State Senate Race: Gena Martinez (District 33) 

click to enlarge Gena Martinez, Libertarian candidate, District 33.
  • Gena Martinez, Libertarian candidate, District 33.


Gena Martinez Candidate Profile

NUVO: Introduce yourself in 200 words or less.

Gena Martinez (né Hancock) was born and raised in South Central
Indiana. Upon graduating from Columbus North High School, Mrs.
Martinez moved to California where she attended Orange Coast College
while working as the Executive Assistant to the President of an
Aerospace manufacturing company. This position offered Gena a unique
perspective on defense spending, as well as experience in diplomacy
and an expanded knowledge of International relations.

While living in California, Mrs. Martinez met her husband and shortly
after they were married, the two moved back to the great state of
Indiana to start a family. Upon returning to Indiana, Gena worked in
Human Resources at Cummins, Inc. and was among the founding members of
the companyÕs first affinity group providing resources for the
companyÕs LGBT employees.

Shortly after the birth of her first son, Gena left her position to
become an entrepreneur. As a small business owner, Gena returned to
college to complete her education. Mrs. Martinez is currently a
student at IUPUI and community advocate who has been invited to the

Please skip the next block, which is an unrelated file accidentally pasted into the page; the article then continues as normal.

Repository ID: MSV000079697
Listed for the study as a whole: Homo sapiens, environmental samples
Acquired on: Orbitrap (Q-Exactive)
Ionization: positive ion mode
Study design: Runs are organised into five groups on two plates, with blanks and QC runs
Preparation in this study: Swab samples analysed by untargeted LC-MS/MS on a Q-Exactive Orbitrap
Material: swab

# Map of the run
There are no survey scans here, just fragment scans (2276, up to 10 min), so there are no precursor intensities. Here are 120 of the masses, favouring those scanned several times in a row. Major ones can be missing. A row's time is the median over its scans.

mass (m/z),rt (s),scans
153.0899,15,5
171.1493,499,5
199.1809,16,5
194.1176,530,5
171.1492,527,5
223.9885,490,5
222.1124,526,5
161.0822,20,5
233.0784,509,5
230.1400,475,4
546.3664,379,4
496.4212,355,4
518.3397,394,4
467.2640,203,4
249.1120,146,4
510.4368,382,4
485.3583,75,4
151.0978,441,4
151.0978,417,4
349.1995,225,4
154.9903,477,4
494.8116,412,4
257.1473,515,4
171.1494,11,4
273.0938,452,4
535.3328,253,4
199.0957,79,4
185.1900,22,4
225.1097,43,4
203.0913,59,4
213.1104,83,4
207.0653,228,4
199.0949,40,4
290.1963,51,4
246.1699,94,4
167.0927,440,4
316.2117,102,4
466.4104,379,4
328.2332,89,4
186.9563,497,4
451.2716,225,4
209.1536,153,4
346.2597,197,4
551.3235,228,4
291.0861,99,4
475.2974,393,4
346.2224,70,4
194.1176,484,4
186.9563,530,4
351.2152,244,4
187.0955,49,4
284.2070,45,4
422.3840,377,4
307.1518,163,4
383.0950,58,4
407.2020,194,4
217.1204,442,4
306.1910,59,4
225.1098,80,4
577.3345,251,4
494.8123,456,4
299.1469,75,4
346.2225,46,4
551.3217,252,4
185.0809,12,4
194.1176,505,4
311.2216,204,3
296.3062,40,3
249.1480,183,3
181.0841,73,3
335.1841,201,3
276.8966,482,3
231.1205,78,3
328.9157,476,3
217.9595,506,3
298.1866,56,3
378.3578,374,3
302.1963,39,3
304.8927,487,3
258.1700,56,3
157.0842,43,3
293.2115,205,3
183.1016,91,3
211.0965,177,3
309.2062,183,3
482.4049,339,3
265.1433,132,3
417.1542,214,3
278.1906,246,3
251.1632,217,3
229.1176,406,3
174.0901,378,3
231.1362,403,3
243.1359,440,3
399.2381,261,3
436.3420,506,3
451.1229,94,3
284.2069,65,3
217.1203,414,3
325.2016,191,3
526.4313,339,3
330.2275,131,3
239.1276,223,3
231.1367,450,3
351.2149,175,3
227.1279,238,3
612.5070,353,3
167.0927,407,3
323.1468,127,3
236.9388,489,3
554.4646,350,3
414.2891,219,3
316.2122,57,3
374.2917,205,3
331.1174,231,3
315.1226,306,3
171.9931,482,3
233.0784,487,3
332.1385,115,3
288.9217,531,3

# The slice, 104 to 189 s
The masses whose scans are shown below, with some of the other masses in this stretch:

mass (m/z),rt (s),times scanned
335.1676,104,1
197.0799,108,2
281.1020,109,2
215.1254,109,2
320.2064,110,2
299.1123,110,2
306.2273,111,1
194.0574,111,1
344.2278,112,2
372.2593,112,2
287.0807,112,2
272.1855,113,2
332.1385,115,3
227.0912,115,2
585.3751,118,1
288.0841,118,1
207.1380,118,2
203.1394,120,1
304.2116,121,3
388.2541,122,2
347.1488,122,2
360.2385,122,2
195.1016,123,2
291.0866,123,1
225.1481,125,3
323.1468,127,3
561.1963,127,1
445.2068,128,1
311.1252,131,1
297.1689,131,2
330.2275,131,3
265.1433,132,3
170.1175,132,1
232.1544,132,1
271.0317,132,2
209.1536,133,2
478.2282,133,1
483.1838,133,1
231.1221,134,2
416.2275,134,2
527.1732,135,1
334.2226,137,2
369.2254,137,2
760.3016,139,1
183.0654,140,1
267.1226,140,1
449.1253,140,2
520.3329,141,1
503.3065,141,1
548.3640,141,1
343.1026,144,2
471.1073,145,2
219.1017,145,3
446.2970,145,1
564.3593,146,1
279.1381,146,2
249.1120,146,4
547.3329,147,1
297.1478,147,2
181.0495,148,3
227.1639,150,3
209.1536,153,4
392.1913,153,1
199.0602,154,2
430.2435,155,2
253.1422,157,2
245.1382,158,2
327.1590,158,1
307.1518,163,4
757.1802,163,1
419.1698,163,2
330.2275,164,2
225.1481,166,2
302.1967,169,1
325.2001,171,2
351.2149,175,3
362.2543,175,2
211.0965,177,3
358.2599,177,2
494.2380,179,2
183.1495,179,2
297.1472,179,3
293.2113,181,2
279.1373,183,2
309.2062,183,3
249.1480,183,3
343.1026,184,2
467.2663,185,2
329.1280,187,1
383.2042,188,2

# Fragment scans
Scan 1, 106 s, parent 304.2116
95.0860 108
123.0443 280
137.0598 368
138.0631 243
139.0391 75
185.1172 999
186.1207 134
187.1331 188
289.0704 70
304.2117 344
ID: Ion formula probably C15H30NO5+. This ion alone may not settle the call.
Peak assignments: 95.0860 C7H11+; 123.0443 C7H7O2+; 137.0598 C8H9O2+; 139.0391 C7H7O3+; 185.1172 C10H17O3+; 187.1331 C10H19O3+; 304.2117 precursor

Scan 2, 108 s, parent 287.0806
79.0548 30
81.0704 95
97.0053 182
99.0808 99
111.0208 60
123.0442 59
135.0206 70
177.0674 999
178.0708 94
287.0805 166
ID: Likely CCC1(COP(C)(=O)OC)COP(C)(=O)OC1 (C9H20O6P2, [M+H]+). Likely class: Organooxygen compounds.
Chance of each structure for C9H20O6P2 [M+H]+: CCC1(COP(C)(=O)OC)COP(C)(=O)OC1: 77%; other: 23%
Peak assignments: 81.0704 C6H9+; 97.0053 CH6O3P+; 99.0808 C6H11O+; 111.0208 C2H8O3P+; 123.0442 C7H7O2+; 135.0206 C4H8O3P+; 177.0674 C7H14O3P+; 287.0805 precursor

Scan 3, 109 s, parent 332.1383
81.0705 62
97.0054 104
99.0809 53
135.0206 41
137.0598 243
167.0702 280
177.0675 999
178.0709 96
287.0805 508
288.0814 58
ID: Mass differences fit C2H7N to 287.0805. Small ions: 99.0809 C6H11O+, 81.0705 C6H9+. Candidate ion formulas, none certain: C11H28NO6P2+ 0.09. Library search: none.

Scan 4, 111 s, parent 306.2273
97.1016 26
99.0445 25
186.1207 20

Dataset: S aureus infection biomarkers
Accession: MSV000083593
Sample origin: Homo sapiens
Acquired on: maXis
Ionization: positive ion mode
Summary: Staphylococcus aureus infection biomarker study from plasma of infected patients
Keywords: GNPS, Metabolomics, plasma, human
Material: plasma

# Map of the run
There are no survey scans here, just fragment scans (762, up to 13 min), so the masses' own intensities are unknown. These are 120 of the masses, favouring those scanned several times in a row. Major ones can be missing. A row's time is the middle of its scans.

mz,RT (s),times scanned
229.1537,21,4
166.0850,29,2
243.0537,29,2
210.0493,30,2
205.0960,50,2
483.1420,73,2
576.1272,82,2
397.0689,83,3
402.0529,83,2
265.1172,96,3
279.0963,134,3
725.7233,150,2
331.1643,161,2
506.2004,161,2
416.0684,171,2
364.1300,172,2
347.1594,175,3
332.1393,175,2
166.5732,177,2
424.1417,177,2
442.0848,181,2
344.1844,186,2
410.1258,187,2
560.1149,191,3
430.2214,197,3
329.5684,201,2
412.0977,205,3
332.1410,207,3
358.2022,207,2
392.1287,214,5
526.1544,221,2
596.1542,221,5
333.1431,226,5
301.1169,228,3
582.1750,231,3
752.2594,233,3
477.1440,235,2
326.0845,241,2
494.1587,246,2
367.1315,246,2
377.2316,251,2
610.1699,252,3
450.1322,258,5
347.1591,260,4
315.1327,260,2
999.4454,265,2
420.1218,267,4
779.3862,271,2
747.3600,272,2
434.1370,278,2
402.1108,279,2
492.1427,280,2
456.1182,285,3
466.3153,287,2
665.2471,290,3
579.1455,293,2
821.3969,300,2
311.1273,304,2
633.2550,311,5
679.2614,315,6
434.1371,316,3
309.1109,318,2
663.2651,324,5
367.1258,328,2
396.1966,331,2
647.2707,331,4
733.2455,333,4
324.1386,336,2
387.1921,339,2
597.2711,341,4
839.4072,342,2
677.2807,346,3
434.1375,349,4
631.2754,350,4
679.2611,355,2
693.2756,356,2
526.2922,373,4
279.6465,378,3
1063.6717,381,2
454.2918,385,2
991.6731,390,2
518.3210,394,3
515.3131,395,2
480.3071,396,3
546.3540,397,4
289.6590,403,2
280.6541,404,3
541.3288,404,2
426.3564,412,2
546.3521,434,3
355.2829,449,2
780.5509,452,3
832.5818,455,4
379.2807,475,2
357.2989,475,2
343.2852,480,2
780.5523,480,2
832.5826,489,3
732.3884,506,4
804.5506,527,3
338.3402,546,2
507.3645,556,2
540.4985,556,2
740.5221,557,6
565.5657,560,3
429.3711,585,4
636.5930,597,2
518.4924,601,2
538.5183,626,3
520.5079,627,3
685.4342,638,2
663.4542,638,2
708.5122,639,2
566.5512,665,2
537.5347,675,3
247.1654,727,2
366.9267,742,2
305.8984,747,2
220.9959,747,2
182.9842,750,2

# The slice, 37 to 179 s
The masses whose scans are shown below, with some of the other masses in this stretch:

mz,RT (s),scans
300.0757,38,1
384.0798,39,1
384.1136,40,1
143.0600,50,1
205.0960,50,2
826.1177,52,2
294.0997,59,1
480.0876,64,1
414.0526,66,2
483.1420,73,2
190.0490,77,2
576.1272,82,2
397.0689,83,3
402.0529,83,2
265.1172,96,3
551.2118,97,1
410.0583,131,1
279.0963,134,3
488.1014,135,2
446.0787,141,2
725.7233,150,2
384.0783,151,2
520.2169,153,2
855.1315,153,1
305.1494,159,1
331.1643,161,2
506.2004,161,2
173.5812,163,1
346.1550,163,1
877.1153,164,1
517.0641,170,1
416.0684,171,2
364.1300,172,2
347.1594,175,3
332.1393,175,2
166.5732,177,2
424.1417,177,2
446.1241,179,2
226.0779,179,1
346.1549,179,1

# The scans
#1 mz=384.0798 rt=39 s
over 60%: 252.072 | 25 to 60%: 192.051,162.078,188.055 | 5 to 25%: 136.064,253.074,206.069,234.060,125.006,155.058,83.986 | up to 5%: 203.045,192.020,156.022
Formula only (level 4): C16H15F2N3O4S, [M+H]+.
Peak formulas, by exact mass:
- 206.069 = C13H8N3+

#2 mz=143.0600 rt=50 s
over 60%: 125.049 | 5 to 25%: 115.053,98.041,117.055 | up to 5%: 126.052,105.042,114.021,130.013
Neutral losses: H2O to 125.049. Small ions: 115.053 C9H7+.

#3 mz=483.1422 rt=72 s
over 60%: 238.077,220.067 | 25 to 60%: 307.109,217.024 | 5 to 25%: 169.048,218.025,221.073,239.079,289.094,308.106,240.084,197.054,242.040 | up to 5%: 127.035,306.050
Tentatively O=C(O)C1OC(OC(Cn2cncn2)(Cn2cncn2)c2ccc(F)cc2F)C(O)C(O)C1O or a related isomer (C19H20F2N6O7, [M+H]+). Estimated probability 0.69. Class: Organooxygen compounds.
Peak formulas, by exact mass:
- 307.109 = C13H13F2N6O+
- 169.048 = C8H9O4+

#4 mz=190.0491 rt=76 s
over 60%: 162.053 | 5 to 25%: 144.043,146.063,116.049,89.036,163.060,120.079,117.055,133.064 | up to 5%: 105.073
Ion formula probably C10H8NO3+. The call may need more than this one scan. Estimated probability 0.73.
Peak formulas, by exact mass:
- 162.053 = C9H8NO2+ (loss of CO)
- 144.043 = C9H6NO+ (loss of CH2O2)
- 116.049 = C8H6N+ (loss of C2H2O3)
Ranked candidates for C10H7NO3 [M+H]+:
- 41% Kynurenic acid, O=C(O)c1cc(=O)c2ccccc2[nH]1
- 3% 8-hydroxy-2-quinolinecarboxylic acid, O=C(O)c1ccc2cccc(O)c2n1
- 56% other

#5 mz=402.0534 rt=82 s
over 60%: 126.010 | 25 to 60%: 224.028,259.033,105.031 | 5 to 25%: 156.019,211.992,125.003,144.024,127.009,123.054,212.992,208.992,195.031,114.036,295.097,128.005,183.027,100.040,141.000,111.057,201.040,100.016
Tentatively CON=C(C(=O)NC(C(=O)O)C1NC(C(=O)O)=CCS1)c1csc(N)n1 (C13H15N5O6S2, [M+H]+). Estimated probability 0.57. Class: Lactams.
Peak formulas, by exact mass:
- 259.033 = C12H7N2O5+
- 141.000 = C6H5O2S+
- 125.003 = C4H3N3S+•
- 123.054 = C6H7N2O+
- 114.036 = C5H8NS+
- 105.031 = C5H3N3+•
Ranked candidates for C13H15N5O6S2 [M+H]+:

White House as a participant in the ÔCommunity Leaders SeriesÕ.


2) Describe your district, name some features that make it special or unique.

District 33 is a beautiful and diverse collection of neighborhoods in
our State's Capitol. I'm blessed to be able to offer my services to
represent such an eclectic and hard working group of Hoosiers. Without
a doubt, the strongest and most flourishing communities are built upon
cooperation between widely diverse groups of people representing a
variety of different ethnic, socioeconomic, and cultural identities.
District 33 is a testament to that fact.

District 33 has many amazing landmarks that exhibit our dedication
cultural enrichment; namely, our dedication to education - with
universities such as Butler, Marian, and Ivy Tech. We also lay claim
to institutions such as the Children's Museum, and the Indianapolis
Museum of Art, as well as the Major Taylor Velodrome. In addition, our
district also encompasses many thriving neighborhoods ranging from